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Dog Bite Prevention

 

Dog Bite Prevention

Injury from dog bites is a demonstrated public health concern in the U.S. and in Georgia. Recently, the Injury Prevention Section has joined county health departments and animal control agencies to implement a comprehensive Dog Bite Prevention program in Bulloch, Chatham and Effingham counties. The purpose of this program was to reduce the number of dog bite-related injuries in these three counties, especially among children and the elderly, who are at highest risk for this injury.

Injury from dog bites is a demonstrated public health concern in the U.S. and in Georgia. Recently, the Injury Prevention Section has joined county health departments and animal control agencies to implement a comprehensive Dog Bite Prevention program in Bulloch, Chatham and Effingham counties. The purpose of this program was to reduce the number of dog bite-related injuries in these three counties, especially among children and the elderly, who are at highest risk for this injury.

Dog Bite Facts

Dog Bites in the United States

Source: Centers for Disease Control and Prevention (CDC)
  • Approximately 4.7 million persons are bitten by dogs bites every year;
  • Only about 17% of dog bites are reported;
  • Almost 800,000 dog bites require medical attention every year;
  • Half of dog bites getting medical care were to children.

Dog Bites in Georgia: Bulloch, Chatham and Effingham Counties -
Based on reports from the health departments in the three-county program area in 1999, there were:

  • 152 dog bites per 100,000 population in Chatham County
  • 87 dog bites per 100,000 population in Bulloch County
  • 24 dog bites per 100,000 population in Effingham County

 

What Can You Do?

Dog Bite Prevention Program Goals

The Dog Bite Prevention Program provided an opportunity to 1) decrease the number and severity of dog bite-related injuries, 2) establish further collaboration among individuals and groups with a vested interest in preventing these injuries, and 3) provide education and opportunities for behavior change among at-risk populations. Components of this program addressed the following areas:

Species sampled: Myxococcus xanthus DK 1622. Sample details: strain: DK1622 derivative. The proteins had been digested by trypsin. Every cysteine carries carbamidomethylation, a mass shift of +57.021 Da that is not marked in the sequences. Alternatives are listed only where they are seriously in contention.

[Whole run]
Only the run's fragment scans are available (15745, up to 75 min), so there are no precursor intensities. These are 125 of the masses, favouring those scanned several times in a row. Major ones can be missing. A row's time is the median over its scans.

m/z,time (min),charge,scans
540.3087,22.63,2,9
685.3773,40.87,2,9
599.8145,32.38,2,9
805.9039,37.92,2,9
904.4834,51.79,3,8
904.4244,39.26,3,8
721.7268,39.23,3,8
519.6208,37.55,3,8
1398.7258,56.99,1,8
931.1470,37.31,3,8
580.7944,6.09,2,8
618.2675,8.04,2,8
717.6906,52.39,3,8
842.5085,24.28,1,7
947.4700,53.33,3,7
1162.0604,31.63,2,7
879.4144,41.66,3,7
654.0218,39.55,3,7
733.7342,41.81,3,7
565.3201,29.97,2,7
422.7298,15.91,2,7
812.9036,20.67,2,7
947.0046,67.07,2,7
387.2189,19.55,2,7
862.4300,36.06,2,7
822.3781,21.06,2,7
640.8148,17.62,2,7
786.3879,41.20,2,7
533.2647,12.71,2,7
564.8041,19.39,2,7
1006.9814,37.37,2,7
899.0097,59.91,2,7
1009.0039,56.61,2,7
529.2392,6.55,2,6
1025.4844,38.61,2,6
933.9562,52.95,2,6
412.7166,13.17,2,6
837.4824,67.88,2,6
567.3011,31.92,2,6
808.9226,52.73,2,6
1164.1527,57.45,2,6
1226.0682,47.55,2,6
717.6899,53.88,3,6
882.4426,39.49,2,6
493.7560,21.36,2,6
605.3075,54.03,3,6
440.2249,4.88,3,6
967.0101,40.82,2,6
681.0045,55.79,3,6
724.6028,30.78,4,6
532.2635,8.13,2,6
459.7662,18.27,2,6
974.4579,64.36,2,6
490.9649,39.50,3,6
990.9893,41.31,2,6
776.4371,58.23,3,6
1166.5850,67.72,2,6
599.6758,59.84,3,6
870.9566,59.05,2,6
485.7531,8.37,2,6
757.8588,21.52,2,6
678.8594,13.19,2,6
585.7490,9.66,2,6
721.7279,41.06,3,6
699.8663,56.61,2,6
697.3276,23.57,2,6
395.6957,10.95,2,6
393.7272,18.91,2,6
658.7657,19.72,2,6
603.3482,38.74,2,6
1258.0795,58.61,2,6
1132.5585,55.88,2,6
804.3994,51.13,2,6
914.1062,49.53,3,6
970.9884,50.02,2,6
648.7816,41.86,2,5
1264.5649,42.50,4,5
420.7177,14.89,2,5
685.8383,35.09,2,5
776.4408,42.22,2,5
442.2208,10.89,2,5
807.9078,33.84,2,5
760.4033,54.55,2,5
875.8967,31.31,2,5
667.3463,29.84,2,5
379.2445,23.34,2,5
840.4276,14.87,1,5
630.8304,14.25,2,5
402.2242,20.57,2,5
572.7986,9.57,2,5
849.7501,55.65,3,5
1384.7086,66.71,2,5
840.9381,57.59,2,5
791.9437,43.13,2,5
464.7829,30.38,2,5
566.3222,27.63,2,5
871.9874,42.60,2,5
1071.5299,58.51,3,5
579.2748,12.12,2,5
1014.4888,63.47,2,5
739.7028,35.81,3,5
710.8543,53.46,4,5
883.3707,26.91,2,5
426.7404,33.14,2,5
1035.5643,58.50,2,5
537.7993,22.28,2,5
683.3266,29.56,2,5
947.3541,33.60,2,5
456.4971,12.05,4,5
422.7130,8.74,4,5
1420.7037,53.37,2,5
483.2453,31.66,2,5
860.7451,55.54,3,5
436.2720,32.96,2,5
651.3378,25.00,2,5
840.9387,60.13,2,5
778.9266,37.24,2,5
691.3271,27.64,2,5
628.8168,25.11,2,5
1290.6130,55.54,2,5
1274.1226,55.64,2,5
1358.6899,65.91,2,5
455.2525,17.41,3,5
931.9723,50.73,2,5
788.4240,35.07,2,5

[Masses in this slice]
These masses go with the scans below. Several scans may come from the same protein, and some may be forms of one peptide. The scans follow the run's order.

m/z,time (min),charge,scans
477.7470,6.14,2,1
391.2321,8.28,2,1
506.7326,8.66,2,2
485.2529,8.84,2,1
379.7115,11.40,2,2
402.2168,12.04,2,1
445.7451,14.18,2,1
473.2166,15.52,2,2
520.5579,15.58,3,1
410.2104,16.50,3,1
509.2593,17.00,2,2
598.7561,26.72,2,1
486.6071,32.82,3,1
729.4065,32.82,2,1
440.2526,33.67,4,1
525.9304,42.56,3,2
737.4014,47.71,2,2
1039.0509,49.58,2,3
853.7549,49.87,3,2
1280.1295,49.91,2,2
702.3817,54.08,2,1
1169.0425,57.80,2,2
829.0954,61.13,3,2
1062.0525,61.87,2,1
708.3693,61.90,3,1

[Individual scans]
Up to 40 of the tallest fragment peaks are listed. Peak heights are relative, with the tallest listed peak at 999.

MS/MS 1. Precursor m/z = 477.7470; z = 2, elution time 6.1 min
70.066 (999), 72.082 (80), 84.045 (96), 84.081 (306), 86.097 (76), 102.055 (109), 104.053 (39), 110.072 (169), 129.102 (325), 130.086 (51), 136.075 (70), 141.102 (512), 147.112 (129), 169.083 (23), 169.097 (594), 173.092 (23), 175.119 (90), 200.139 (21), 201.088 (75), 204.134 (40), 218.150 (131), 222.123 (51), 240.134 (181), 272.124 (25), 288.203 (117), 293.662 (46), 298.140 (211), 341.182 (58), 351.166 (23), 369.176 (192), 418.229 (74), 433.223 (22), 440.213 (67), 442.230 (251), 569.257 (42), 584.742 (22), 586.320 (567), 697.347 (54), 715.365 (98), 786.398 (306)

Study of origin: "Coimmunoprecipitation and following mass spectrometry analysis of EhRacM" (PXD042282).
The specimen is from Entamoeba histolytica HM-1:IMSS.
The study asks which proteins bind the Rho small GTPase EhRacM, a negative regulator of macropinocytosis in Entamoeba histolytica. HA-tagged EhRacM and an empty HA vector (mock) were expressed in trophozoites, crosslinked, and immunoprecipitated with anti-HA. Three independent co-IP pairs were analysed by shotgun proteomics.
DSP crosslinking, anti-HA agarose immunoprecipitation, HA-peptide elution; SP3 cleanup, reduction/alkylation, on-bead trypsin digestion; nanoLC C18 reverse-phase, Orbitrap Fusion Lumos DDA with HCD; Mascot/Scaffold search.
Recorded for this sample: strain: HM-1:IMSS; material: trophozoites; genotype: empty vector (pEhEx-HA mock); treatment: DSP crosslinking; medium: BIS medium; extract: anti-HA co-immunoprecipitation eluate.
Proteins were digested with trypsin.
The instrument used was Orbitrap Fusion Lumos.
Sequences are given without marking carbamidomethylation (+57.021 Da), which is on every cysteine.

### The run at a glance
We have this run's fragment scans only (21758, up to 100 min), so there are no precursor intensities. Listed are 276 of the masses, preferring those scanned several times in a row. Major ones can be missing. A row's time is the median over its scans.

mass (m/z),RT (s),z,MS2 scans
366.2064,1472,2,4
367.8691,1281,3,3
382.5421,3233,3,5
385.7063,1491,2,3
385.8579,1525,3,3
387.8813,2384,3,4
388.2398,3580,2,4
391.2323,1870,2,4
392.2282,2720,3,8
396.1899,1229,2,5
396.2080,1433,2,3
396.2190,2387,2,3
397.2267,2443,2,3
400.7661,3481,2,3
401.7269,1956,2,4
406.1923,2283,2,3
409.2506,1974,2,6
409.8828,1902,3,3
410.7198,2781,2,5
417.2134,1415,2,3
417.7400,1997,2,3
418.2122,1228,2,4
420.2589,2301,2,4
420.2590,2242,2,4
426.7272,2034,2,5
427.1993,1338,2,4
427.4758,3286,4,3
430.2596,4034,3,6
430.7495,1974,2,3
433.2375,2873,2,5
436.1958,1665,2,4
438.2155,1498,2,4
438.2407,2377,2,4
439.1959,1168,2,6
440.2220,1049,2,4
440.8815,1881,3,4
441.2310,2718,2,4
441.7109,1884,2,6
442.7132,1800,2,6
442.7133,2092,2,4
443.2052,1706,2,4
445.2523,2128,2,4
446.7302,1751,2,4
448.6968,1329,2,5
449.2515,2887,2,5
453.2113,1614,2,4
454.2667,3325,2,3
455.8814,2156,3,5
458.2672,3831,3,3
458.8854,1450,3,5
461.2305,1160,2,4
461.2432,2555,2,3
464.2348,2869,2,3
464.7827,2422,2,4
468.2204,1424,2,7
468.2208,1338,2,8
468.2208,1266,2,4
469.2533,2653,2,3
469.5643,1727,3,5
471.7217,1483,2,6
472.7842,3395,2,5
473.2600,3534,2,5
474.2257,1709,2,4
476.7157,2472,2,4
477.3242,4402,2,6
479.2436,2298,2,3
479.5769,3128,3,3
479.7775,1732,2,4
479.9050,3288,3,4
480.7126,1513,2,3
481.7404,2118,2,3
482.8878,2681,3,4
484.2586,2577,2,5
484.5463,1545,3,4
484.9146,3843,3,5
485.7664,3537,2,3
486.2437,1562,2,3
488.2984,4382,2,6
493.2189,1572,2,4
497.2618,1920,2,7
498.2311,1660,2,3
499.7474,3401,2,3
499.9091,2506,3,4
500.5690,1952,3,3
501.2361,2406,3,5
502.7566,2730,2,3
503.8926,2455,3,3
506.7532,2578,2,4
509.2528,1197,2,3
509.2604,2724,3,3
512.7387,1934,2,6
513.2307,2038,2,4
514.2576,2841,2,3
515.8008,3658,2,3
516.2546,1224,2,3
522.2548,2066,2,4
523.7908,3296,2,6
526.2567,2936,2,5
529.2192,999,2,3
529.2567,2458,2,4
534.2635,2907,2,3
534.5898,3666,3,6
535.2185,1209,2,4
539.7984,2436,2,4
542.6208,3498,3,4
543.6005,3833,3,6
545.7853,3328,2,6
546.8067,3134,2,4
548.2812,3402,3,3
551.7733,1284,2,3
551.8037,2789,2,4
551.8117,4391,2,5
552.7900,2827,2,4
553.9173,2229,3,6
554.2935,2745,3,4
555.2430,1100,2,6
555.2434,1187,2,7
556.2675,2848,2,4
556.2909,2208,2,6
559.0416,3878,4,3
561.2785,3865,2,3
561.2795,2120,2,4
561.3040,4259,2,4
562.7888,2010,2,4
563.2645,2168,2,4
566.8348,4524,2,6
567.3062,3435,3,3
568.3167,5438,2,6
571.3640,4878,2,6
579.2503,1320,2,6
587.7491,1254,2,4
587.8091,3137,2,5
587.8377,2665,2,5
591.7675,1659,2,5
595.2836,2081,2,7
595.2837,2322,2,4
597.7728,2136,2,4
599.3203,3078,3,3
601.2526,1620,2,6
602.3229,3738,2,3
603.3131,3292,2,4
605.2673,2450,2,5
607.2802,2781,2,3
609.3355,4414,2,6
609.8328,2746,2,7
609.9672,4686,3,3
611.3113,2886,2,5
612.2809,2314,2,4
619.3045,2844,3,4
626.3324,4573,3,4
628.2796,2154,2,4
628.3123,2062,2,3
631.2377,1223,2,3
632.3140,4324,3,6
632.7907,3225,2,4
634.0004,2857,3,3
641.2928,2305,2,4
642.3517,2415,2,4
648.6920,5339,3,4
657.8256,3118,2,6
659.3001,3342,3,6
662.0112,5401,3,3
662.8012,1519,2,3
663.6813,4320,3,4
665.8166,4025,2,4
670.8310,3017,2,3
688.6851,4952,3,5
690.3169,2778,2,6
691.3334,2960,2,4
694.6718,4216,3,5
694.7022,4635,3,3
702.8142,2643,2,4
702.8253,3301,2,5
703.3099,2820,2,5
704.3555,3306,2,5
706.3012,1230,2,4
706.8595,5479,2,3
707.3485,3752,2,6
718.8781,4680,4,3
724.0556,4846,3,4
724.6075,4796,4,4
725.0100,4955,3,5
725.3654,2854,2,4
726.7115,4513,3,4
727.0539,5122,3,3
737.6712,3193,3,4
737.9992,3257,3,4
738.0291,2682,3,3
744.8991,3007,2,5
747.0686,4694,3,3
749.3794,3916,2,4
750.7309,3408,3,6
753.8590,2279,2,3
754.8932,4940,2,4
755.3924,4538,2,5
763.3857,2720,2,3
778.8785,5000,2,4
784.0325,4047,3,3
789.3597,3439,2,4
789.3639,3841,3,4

• Promoting strong local ordinances and uniform enforcement Georgia state code sets minimum standards, requirements and penalties regarding dog control, which, ideally, will be enforced on the local, level. Enforcement of leashing and fencing regulations vary among the three-county area. The program provided an opportunity for the local program sites to encourage enforcement of current state and local regulations, strengthen existing or enact new ordinances, and educate the community about the need for dog control policies and enforcement.
  • Achieving comprehensive and consistent reporting The level of reporting of dog bites and the systems in place to collect and monitor this data vary greatly among the three program counties. This program promoted standardized reporting to a central authority.
  • Implementing community-wide education interventions – The program engaged the community in coordinated, multi-faceted dog bite prevention education programs to reach key at-risk populations, such as school-aged children, the elderly, dog owners, as well as professionals who treat or have an opportunity to prevent dog bites.